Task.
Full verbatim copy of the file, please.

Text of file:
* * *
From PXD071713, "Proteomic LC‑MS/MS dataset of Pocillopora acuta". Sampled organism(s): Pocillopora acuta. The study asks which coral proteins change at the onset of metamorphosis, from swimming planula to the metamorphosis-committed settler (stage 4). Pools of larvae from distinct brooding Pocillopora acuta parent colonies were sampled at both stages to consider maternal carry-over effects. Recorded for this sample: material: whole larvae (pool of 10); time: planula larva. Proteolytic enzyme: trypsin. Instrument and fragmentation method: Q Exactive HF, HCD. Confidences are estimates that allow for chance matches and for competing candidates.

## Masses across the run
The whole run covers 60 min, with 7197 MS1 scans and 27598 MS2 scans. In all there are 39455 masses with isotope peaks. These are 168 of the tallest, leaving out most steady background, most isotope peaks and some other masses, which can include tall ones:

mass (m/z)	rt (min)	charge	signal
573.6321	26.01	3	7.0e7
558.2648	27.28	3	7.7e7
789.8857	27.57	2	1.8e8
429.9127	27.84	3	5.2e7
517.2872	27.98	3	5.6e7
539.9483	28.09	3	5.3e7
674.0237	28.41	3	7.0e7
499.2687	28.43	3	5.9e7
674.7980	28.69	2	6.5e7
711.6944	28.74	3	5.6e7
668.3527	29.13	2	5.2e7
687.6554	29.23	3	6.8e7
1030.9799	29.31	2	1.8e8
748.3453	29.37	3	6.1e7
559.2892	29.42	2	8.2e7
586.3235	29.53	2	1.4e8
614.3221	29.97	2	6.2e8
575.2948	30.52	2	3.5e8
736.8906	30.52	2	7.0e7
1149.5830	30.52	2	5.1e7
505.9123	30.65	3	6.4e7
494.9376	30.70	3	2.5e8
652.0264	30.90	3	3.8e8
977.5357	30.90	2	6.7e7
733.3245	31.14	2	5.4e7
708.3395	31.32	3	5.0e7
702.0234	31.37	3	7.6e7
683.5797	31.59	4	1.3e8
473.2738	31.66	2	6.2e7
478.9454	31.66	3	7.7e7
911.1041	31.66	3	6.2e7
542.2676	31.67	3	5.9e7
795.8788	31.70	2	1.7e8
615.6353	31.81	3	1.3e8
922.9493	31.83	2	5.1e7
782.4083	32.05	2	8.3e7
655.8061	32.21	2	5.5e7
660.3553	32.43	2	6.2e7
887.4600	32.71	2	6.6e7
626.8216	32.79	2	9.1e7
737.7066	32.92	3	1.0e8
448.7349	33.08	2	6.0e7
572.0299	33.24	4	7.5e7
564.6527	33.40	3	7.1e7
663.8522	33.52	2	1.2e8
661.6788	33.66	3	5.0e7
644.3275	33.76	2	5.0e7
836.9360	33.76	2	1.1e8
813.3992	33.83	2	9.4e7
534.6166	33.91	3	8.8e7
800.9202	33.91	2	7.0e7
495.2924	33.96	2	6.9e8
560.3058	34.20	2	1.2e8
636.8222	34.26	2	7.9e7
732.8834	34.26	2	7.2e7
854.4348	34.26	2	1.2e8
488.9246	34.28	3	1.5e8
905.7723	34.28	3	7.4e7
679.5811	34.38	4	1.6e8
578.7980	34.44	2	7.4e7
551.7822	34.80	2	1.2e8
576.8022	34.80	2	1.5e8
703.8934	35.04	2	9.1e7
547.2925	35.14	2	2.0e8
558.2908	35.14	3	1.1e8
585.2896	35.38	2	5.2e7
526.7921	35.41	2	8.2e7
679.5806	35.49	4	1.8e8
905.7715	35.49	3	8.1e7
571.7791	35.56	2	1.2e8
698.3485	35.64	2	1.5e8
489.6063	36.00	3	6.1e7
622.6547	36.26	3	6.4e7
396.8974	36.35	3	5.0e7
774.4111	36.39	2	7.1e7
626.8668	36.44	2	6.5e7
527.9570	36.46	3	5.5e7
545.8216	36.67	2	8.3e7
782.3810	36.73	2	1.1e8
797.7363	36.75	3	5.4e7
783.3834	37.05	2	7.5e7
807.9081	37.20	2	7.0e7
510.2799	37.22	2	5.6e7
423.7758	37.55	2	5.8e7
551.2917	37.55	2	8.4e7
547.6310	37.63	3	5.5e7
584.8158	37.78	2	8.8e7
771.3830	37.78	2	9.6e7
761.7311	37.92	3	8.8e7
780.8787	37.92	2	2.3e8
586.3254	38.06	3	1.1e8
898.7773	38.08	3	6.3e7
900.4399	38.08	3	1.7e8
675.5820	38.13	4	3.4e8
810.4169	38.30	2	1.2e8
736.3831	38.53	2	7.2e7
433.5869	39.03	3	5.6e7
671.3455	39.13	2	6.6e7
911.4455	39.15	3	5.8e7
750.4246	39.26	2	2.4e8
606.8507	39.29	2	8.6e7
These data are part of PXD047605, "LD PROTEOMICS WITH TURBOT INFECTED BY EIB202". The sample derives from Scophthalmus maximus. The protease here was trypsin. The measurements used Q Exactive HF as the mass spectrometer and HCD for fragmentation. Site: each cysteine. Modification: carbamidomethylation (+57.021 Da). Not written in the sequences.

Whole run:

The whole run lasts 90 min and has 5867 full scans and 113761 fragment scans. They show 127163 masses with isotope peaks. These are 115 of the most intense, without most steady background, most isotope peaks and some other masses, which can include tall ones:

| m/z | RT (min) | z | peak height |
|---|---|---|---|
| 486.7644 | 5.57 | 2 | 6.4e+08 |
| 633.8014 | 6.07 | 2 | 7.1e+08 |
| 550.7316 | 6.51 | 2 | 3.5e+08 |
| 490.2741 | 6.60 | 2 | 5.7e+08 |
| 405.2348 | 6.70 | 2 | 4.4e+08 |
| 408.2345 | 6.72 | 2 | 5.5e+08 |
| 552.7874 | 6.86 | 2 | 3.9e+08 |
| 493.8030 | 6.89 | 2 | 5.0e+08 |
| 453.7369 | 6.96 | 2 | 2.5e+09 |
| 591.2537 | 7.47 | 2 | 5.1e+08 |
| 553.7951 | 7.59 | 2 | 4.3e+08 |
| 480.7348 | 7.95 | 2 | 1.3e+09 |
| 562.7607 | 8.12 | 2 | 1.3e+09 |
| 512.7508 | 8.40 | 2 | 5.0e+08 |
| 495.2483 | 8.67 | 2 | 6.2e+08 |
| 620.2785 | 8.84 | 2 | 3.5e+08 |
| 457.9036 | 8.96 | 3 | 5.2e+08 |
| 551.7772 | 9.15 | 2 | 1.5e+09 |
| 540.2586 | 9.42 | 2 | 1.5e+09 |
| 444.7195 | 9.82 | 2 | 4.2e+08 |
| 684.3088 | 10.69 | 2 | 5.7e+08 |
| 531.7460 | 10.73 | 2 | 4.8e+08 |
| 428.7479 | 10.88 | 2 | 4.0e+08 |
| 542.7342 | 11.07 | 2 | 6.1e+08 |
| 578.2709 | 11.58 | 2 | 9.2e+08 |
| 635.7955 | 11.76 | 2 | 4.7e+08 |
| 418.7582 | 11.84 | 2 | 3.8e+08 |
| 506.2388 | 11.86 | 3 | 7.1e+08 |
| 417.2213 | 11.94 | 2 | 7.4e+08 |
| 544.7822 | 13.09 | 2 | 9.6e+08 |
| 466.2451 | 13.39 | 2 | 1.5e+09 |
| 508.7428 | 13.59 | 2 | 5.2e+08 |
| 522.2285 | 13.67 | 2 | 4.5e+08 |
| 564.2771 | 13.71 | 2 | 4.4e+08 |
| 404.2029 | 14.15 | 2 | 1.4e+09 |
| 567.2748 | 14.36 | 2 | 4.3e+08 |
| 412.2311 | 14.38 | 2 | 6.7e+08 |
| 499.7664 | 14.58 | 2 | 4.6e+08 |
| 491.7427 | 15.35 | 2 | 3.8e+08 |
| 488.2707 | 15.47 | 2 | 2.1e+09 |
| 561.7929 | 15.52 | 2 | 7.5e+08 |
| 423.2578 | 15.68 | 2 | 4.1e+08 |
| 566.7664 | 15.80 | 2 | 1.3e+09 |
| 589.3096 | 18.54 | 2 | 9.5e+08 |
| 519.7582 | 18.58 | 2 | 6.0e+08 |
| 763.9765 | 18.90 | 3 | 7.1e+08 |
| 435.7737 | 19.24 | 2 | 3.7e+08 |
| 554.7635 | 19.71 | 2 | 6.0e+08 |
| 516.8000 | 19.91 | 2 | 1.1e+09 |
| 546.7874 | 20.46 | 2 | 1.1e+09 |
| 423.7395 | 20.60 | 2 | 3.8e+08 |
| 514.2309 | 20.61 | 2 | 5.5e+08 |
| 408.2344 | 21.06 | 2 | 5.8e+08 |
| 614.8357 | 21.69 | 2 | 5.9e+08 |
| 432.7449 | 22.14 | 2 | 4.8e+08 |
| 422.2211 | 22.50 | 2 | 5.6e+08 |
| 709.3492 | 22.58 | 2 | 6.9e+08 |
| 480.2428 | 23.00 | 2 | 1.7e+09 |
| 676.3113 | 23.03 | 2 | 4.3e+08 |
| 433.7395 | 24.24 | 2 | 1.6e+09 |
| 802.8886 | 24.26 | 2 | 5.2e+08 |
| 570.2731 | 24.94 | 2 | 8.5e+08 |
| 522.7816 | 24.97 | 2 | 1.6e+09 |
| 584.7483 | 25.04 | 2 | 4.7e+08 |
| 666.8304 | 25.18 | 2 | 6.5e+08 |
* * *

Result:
From PXD071713, "Proteomic LC‑MS/MS dataset of Pocillopora acuta". Sampled organism(s): Pocillopora acuta. The study asks which coral proteins change at the onset of metamorphosis, from swimming planula to the metamorphosis-committed settler (stage 4). Pools of larvae from distinct brooding Pocillopora acuta parent colonies were sampled at both stages to consider maternal carry-over effects. Recorded for this sample: material: whole larvae (pool of 10); time: planula larva. Proteolytic enzyme: trypsin. Instrument and fragmentation method: Q Exactive HF, HCD. Confidences are estimates that allow for chance matches and for competing candidates.

## Masses across the run
The whole run covers 60 min, with 7197 MS1 scans and 27598 MS2 scans. In all there are 39455 masses with isotope peaks. These are 168 of the tallest, leaving out most steady background, most isotope peaks and some other masses, which can include tall ones:

mass (m/z)	rt (min)	charge	signal
573.6321	26.01	3	7.0e7
558.2648	27.28	3	7.7e7
789.8857	27.57	2	1.8e8
429.9127	27.84	3	5.2e7
517.2872	27.98	3	5.6e7
539.9483	28.09	3	5.3e7
674.0237	28.41	3	7.0e7
499.2687	28.43	3	5.9e7
674.7980	28.69	2	6.5e7
711.6944	28.74	3	5.6e7
668.3527	29.13	2	5.2e7
687.6554	29.23	3	6.8e7
1030.9799	29.31	2	1.8e8
748.3453	29.37	3	6.1e7
559.2892	29.42	2	8.2e7
586.3235	29.53	2	1.4e8
614.3221	29.97	2	6.2e8
575.2948	30.52	2	3.5e8
736.8906	30.52	2	7.0e7
1149.5830	30.52	2	5.1e7
505.9123	30.65	3	6.4e7
494.9376	30.70	3	2.5e8
652.0264	30.90	3	3.8e8
977.5357	30.90	2	6.7e7
733.3245	31.14	2	5.4e7
708.3395	31.32	3	5.0e7
702.0234	31.37	3	7.6e7
683.5797	31.59	4	1.3e8
473.2738	31.66	2	6.2e7
478.9454	31.66	3	7.7e7
911.1041	31.66	3	6.2e7
542.2676	31.67	3	5.9e7
795.8788	31.70	2	1.7e8
615.6353	31.81	3	1.3e8
922.9493	31.83	2	5.1e7
782.4083	32.05	2	8.3e7
655.8061	32.21	2	5.5e7
660.3553	32.43	2	6.2e7
887.4600	32.71	2	6.6e7
626.8216	32.79	2	9.1e7
737.7066	32.92	3	1.0e8
448.7349	33.08	2	6.0e7
572.0299	33.24	4	7.5e7
564.6527	33.40	3	7.1e7
663.8522	33.52	2	1.2e8
661.6788	33.66	3	5.0e7
644.3275	33.76	2	5.0e7
836.9360	33.76	2	1.1e8
813.3992	33.83	2	9.4e7
534.6166	33.91	3	8.8e7
800.9202	33.91	2	7.0e7
495.2924	33.96	2	6.9e8
560.3058	34.20	2	1.2e8
636.8222	34.26	2	7.9e7
732.8834	34.26	2	7.2e7
854.4348	34.26	2	1.2e8
488.9246	34.28	3	1.5e8
905.7723	34.28	3	7.4e7
679.5811	34.38	4	1.6e8
578.7980	34.44	2	7.4e7
551.7822	34.80	2	1.2e8
576.8022	34.80	2	1.5e8
703.8934	35.04	2	9.1e7
547.2925	35.14	2	2.0e8
558.2908	35.14	3	1.1e8
585.2896	35.38	2	5.2e7
526.7921	35.41	2	8.2e7
679.5806	35.49	4	1.8e8
905.7715	35.49	3	8.1e7
571.7791	35.56	2	1.2e8
698.3485	35.64	2	1.5e8
489.6063	36.00	3	6.1e7
622.6547	36.26	3	6.4e7
396.8974	36.35	3	5.0e7
774.4111	36.39	2	7.1e7
626.8668	36.44	2	6.5e7
527.9570	36.46	3	5.5e7
545.8216	36.67	2	8.3e7
782.3810	36.73	2	1.1e8
797.7363	36.75	3	5.4e7
783.3834	37.05	2	7.5e7
807.9081	37.20	2	7.0e7
510.2799	37.22	2	5.6e7
423.7758	37.55	2	5.8e7
551.2917	37.55	2	8.4e7
547.6310	37.63	3	5.5e7
584.8158	37.78	2	8.8e7
771.3830	37.78	2	9.6e7
761.7311	37.92	3	8.8e7
780.8787	37.92	2	2.3e8
586.3254	38.06	3	1.1e8
898.7773	38.08	3	6.3e7
900.4399	38.08	3	1.7e8
675.5820	38.13	4	3.4e8
810.4169	38.30	2	1.2e8
736.3831	38.53	2	7.2e7
433.5869	39.03	3	5.6e7
671.3455	39.13	2	6.6e7
911.4455	39.15	3	5.8e7
750.4246	39.26	2	2.4e8
606.8507	39.29	2	8.6e7
These data are part of PXD047605, "LD PROTEOMICS WITH TURBOT INFECTED BY EIB202". The sample derives from Scophthalmus maximus. The protease here was trypsin. The measurements used Q Exactive HF as the mass spectrometer and HCD for fragmentation. Site: each cysteine. Modification: carbamidomethylation (+57.021 Da). Not written in the sequences.

Whole run:

The whole run lasts 90 min and has 5867 full scans and 113761 fragment scans. They show 127163 masses with isotope peaks. These are 115 of the most intense, without most steady background, most isotope peaks and some other masses, which can include tall ones:

| m/z | RT (min) | z | peak height |
|---|---|---|---|
| 486.7644 | 5.57 | 2 | 6.4e+08 |
| 633.8014 | 6.07 | 2 | 7.1e+08 |
| 550.7316 | 6.51 | 2 | 3.5e+08 |
| 490.2741 | 6.60 | 2 | 5.7e+08 |
| 405.2348 | 6.70 | 2 | 4.4e+08 |
| 408.2345 | 6.72 | 2 | 5.5e+08 |
| 552.7874 | 6.86 | 2 | 3.9e+08 |
| 493.8030 | 6.89 | 2 | 5.0e+08 |
| 453.7369 | 6.96 | 2 | 2.5e+09 |
| 591.2537 | 7.47 | 2 | 5.1e+08 |
| 553.7951 | 7.59 | 2 | 4.3e+08 |
| 480.7348 | 7.95 | 2 | 1.3e+09 |
| 562.7607 | 8.12 | 2 | 1.3e+09 |
| 512.7508 | 8.40 | 2 | 5.0e+08 |
| 495.2483 | 8.67 | 2 | 6.2e+08 |
| 620.2785 | 8.84 | 2 | 3.5e+08 |
| 457.9036 | 8.96 | 3 | 5.2e+08 |
| 551.7772 | 9.15 | 2 | 1.5e+09 |
| 540.2586 | 9.42 | 2 | 1.5e+09 |
| 444.7195 | 9.82 | 2 | 4.2e+08 |
| 684.3088 | 10.69 | 2 | 5.7e+08 |
| 531.7460 | 10.73 | 2 | 4.8e+08 |
| 428.7479 | 10.88 | 2 | 4.0e+08 |
| 542.7342 | 11.07 | 2 | 6.1e+08 |
| 578.2709 | 11.58 | 2 | 9.2e+08 |
| 635.7955 | 11.76 | 2 | 4.7e+08 |
| 418.7582 | 11.84 | 2 | 3.8e+08 |
| 506.2388 | 11.86 | 3 | 7.1e+08 |
| 417.2213 | 11.94 | 2 | 7.4e+08 |
| 544.7822 | 13.09 | 2 | 9.6e+08 |
| 466.2451 | 13.39 | 2 | 1.5e+09 |
| 508.7428 | 13.59 | 2 | 5.2e+08 |
| 522.2285 | 13.67 | 2 | 4.5e+08 |
| 564.2771 | 13.71 | 2 | 4.4e+08 |
| 404.2029 | 14.15 | 2 | 1.4e+09 |
| 567.2748 | 14.36 | 2 | 4.3e+08 |
| 412.2311 | 14.38 | 2 | 6.7e+08 |
| 499.7664 | 14.58 | 2 | 4.6e+08 |
| 491.7427 | 15.35 | 2 | 3.8e+08 |
| 488.2707 | 15.47 | 2 | 2.1e+09 |
| 561.7929 | 15.52 | 2 | 7.5e+08 |
| 423.2578 | 15.68 | 2 | 4.1e+08 |
| 566.7664 | 15.80 | 2 | 1.3e+09 |
| 589.3096 | 18.54 | 2 | 9.5e+08 |
| 519.7582 | 18.58 | 2 | 6.0e+08 |
| 763.9765 | 18.90 | 3 | 7.1e+08 |
| 435.7737 | 19.24 | 2 | 3.7e+08 |
| 554.7635 | 19.71 | 2 | 6.0e+08 |
| 516.8000 | 19.91 | 2 | 1.1e+09 |
| 546.7874 | 20.46 | 2 | 1.1e+09 |
| 423.7395 | 20.60 | 2 | 3.8e+08 |
| 514.2309 | 20.61 | 2 | 5.5e+08 |
| 408.2344 | 21.06 | 2 | 5.8e+08 |
| 614.8357 | 21.69 | 2 | 5.9e+08 |
| 432.7449 | 22.14 | 2 | 4.8e+08 |
| 422.2211 | 22.50 | 2 | 5.6e+08 |
| 709.3492 | 22.58 | 2 | 6.9e+08 |
| 480.2428 | 23.00 | 2 | 1.7e+09 |
| 676.3113 | 23.03 | 2 | 4.3e+08 |
| 433.7395 | 24.24 | 2 | 1.6e+09 |
| 802.8886 | 24.26 | 2 | 5.2e+08 |
| 570.2731 | 24.94 | 2 | 8.5e+08 |
| 522.7816 | 24.97 | 2 | 1.6e+09 |
| 584.7483 | 25.04 | 2 | 4.7e+08 |
| 666.8304 | 25.18 | 2 | 6.5e+08 |